A south Indian newspaper, no doubt tipped off by an interested party, has nevertheless performed a sterling public service by bringing to light the manner in which the ruling UPA dispensation is subordinating national planning and financial policy to western, particularly American, corporate interests.
Allied with this exposure is the concern that many thinking citizens have had about the mindlessness with which India is following the western practice of permitting ?fixer? professionals to mix government and private office in a most transparent manner. This is part of a larger trend whereby fixed tenure careers in both government and private sector are being discouraged in favour of contract postings that make individuals and whole social groups excessively dependent on so-called market forces, or in other words, make them vulnerable to invisible but powerful pressures.
Sometime ago, the Deccan Chronicle newspaper sought information under the Right to Information Act about the number of official foreign trips made by Mr. Montek Singh Ahluwalia since he became Deputy Chairman of the Planning Commission. It also asked for information about his personal trips, the places visited and the number of days per trip. Finally, the newspaper demanded to know which international organisations Mr. Ahluwalia is associated with as member of a committee, board or member of an advisory committee; who funds his foreign trips, and the expenses incurred on each trip (Deccan Chronicle, February 4, 2007).
These seemingly innocuous questions elicited an amazing response, and it is my personal belief that the direction of enquiry suggests that some sections of India Inc. are having serious doubts about the manner in which India has moved from ?liberalisation? to ?globalisation,? without thought to its consequences for the Indian people as a whole, and even for Indian business interests specifically.
It now transpires that the Deputy Chairman of India'sPlanning Commission, the chief planner of the Indian economy, holds two posts in US-based organisations. One is with the World Bank'sCommission on Growth and Development; the second is under the US Institute of International Finance, which oversees capital flows and fair debt restructuring in emerging markets.
Understandably, the news came as a shock to parliamentarians and analysts, who feel that this amounts to a clear conflict of interest. That this is so is readily corroborated by the fact that most of Mr. Ahluwalia'stravels abroad over the past two years have been to America, with eight visits paid for by the Indian government. One trip lasted two weeks, from May 23, 2005 to June 7, 2005, and cost the government Rs. 8,47,895. Other foreign trips have been to Italy, Davos, Melbourne, Singapore and London. Many visits are clubbed with visits to the United States, and the total cost of Mr. Ahluwalia'sforeign travel has exceeded Rs. 53 lakhs.
The government has not clarified if Mr. Ahluwalia attended meetings of the international bodies when he was in the US. But if he did, the dates of these meetings were clubbed together with the official visits paid by the public exchequer. This is because the RTI Commission was explicit that the Planning Commission Deputy Chairman had not made any personal visit abroad in the past two years.
Reinforcing a disturbing trend under which top Indian bureaucrats seek jobs in the World Bank or the International Monetary Fund, and work to the disadvantage of the Third World, Mr. Ahluwalia figures in the US Institute of International Finance'sgroup of trustees responsible for overseeing the principles for stable capital flows and fair debt restructuring in emerging markets. In this capacity, he will obviously be serving the corporate and financial ideology of these bodies, and not the interests of the Indian government.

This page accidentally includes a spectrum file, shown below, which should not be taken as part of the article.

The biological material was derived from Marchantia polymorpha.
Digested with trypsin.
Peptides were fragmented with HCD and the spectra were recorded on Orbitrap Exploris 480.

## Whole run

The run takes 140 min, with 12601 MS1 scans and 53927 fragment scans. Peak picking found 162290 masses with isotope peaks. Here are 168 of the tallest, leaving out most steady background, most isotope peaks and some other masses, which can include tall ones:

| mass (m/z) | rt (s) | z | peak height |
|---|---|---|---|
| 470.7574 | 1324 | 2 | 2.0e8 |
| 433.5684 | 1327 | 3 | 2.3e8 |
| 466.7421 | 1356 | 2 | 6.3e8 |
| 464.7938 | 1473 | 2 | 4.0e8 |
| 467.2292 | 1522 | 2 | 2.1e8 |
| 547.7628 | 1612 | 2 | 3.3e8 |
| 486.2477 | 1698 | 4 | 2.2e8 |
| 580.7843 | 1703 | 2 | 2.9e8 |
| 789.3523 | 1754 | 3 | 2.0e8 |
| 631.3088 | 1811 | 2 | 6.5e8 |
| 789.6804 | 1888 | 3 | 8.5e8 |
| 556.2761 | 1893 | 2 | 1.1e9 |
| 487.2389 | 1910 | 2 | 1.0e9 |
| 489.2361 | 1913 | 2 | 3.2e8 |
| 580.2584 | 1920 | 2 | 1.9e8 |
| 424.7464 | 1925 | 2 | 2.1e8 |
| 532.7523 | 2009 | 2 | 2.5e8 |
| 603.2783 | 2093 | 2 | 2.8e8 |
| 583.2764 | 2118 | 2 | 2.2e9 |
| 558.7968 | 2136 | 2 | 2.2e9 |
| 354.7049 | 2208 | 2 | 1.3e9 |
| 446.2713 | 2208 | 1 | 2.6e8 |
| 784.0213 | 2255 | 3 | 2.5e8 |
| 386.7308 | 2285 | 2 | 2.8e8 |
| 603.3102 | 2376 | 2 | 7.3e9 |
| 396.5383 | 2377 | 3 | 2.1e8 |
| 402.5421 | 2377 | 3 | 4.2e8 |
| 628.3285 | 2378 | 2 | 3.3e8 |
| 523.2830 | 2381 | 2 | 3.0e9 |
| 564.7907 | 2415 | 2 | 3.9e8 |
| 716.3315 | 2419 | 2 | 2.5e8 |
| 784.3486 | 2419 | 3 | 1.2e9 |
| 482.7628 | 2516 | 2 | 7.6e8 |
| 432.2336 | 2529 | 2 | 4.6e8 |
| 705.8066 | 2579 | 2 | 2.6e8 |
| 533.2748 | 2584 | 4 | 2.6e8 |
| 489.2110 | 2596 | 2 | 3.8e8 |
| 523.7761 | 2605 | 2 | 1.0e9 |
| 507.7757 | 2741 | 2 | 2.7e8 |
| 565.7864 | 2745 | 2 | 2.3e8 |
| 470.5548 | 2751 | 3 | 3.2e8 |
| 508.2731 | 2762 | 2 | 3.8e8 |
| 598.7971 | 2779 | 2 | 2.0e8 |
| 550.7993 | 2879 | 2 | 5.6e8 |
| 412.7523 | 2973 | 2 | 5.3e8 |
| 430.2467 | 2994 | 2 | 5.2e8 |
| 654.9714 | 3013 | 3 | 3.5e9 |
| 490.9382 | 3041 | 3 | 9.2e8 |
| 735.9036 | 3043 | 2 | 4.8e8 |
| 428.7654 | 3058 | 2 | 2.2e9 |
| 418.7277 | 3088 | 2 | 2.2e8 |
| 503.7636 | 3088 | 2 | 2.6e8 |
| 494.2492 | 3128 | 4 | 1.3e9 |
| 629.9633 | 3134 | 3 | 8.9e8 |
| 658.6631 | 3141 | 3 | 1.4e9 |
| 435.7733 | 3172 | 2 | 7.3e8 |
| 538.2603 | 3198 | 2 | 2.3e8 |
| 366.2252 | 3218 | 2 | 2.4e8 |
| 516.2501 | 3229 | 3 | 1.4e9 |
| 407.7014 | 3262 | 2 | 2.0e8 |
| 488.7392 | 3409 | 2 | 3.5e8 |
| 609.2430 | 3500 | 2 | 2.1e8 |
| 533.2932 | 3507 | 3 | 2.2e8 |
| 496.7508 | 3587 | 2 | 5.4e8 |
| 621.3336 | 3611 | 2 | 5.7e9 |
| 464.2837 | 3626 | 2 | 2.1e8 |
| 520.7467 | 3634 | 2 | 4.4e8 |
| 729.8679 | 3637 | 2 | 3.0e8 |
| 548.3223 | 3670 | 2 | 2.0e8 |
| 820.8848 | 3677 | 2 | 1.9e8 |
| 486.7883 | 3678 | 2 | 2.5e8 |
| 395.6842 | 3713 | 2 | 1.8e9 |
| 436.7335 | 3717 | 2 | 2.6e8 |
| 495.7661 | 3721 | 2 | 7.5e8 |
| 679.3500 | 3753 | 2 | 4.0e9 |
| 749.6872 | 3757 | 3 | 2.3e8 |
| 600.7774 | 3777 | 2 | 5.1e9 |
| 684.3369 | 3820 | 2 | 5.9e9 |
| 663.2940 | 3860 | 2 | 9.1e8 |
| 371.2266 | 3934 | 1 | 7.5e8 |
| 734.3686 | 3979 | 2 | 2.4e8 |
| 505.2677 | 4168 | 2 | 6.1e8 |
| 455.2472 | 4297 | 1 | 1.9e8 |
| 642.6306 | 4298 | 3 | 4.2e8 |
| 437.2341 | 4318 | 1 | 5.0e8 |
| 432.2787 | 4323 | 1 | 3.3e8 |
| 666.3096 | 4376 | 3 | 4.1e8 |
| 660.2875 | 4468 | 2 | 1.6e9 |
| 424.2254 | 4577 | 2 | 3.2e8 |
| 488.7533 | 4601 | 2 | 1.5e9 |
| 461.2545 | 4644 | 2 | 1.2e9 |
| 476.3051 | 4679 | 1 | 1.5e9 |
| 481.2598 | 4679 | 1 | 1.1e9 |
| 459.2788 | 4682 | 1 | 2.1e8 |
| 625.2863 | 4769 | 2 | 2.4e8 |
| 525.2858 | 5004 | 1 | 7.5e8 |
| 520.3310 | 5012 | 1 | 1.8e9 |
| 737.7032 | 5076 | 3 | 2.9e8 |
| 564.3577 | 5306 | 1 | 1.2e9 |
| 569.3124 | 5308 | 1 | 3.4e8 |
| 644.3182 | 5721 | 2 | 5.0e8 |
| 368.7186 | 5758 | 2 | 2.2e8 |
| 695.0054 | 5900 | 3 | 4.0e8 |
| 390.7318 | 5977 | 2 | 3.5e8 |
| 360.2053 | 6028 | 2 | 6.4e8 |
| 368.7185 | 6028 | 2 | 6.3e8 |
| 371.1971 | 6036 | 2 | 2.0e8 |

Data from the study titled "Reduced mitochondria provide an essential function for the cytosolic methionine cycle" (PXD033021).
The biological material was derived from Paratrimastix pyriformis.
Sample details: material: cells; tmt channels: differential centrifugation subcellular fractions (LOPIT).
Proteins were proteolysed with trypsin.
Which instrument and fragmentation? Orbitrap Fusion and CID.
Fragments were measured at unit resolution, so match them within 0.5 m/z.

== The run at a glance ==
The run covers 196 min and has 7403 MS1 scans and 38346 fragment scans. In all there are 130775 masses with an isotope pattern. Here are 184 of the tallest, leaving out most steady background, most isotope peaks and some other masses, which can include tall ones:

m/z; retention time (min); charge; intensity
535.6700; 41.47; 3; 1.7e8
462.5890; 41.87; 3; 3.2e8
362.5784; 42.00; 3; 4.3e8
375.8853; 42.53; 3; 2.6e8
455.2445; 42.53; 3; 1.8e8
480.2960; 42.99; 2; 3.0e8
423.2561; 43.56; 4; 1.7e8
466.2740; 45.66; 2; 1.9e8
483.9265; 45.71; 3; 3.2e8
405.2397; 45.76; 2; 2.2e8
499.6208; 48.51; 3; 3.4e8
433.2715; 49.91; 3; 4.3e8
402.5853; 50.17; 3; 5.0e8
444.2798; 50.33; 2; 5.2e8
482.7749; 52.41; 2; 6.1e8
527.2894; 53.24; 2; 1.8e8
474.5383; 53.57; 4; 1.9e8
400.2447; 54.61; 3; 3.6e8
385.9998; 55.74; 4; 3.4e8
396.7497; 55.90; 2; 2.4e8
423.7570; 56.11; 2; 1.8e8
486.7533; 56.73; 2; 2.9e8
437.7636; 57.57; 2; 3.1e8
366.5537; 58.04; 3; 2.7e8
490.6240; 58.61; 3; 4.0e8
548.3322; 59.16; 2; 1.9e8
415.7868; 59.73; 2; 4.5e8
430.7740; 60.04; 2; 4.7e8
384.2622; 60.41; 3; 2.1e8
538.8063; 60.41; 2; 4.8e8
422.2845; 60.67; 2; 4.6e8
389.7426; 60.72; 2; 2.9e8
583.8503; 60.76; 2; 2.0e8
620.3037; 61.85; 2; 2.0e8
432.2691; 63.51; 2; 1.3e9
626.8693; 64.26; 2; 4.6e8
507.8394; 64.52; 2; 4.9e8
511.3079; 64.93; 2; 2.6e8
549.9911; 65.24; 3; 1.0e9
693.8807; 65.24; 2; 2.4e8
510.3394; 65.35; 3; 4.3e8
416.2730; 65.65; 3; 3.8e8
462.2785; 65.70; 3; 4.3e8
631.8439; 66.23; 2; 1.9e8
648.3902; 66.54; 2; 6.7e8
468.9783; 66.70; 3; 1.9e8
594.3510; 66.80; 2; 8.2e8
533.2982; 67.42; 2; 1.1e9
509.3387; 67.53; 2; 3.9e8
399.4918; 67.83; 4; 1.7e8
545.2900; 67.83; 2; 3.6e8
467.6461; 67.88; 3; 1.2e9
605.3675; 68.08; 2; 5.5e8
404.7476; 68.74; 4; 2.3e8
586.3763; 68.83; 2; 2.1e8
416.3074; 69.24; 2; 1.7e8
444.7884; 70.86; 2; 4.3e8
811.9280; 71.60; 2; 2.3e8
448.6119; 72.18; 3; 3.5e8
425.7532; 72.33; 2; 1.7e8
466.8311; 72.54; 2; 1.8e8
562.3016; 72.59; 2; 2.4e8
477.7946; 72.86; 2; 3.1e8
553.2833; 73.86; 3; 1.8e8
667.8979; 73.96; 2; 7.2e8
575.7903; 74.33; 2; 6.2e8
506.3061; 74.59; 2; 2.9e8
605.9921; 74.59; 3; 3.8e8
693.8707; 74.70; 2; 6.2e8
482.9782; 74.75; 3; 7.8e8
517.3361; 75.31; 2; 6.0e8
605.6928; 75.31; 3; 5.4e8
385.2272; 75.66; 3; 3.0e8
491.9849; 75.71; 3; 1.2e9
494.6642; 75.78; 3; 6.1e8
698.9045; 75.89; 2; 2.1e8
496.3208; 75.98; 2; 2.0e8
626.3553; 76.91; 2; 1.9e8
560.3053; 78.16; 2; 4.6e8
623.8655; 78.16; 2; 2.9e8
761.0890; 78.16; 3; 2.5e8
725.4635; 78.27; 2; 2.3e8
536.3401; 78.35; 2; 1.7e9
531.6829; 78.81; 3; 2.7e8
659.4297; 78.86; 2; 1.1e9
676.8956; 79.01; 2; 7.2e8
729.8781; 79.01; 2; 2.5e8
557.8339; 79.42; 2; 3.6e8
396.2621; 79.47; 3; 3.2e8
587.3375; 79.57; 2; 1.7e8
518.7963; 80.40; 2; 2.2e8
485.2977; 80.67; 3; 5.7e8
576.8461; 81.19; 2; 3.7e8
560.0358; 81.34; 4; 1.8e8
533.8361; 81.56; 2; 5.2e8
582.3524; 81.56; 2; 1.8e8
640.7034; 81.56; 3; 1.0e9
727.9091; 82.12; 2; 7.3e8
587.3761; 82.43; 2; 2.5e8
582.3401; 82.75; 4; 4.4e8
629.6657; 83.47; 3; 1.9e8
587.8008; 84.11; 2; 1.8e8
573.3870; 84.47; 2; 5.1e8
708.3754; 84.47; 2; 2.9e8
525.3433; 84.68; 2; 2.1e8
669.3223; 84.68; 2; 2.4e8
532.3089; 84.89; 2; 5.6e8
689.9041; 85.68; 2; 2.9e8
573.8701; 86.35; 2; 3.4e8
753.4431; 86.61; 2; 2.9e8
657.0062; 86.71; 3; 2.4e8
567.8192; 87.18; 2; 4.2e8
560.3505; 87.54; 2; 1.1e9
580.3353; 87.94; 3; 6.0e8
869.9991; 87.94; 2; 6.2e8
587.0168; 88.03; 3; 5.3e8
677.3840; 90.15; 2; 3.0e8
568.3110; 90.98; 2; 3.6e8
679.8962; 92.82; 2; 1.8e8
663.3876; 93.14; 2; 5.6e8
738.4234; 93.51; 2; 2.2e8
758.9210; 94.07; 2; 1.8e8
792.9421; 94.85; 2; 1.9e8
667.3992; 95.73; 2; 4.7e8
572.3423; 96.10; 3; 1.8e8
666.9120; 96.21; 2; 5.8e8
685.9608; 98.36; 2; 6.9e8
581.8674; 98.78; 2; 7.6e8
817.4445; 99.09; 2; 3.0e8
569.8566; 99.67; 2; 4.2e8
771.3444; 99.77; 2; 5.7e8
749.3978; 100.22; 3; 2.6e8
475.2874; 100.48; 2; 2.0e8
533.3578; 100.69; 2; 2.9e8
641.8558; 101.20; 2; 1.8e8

It is no secret that America has enormous clout with the World Bank, which is in fact controlled by American multinationals. Hence, there is an obvious dis-consonance between Mr. Ahluwalia serving with both the World Bank and the Institute of International Finance, which has all the largest western commercial banks as its members. These include Merrill Lynch, J.P. Morgan, Bank of America, ABN Amro Bank, HSBC Holdings, Citibank and Deutsche Bank.
Many of these banks have operations in India. Mr. Ahluwalia'sclose and hitherto unknown interactions with them will obviously also play out in policy formulation and implementation in India, to the detriment of the ordinary citizen and the purely national business-corporate sector.
Singur and Nandigram signal a new Champaran-style mobilisation of public opinion in India, in the interests of the common man. The fact that everyone does not understand the intricacies of high finance does not mean that the citizen does not know where his/her interests are being hurt. Concerned citizens are waking up to the fact that in the name of foreign direct investment and technology, a plethora of institutional investors and non-transparent holding companies are buying up core sectors of the economy in several countries, including India.
The Indian media has been, and still is largely, complicit in this exercise in the vain hope that it will enhance its wealth and power to the point of complete non-accountability within India. But it is only a matter of time before the pigeons come home to roost. Available indications suggest that the heat from the fully owned and controlled advertisement industry is already being felt. The BJP?which has struck a promising new economic path by supporting the people of Singur?would do well to intervene and ensure that senior government jobs are not opened up to techno-entrepreneurs sponsored by the United States.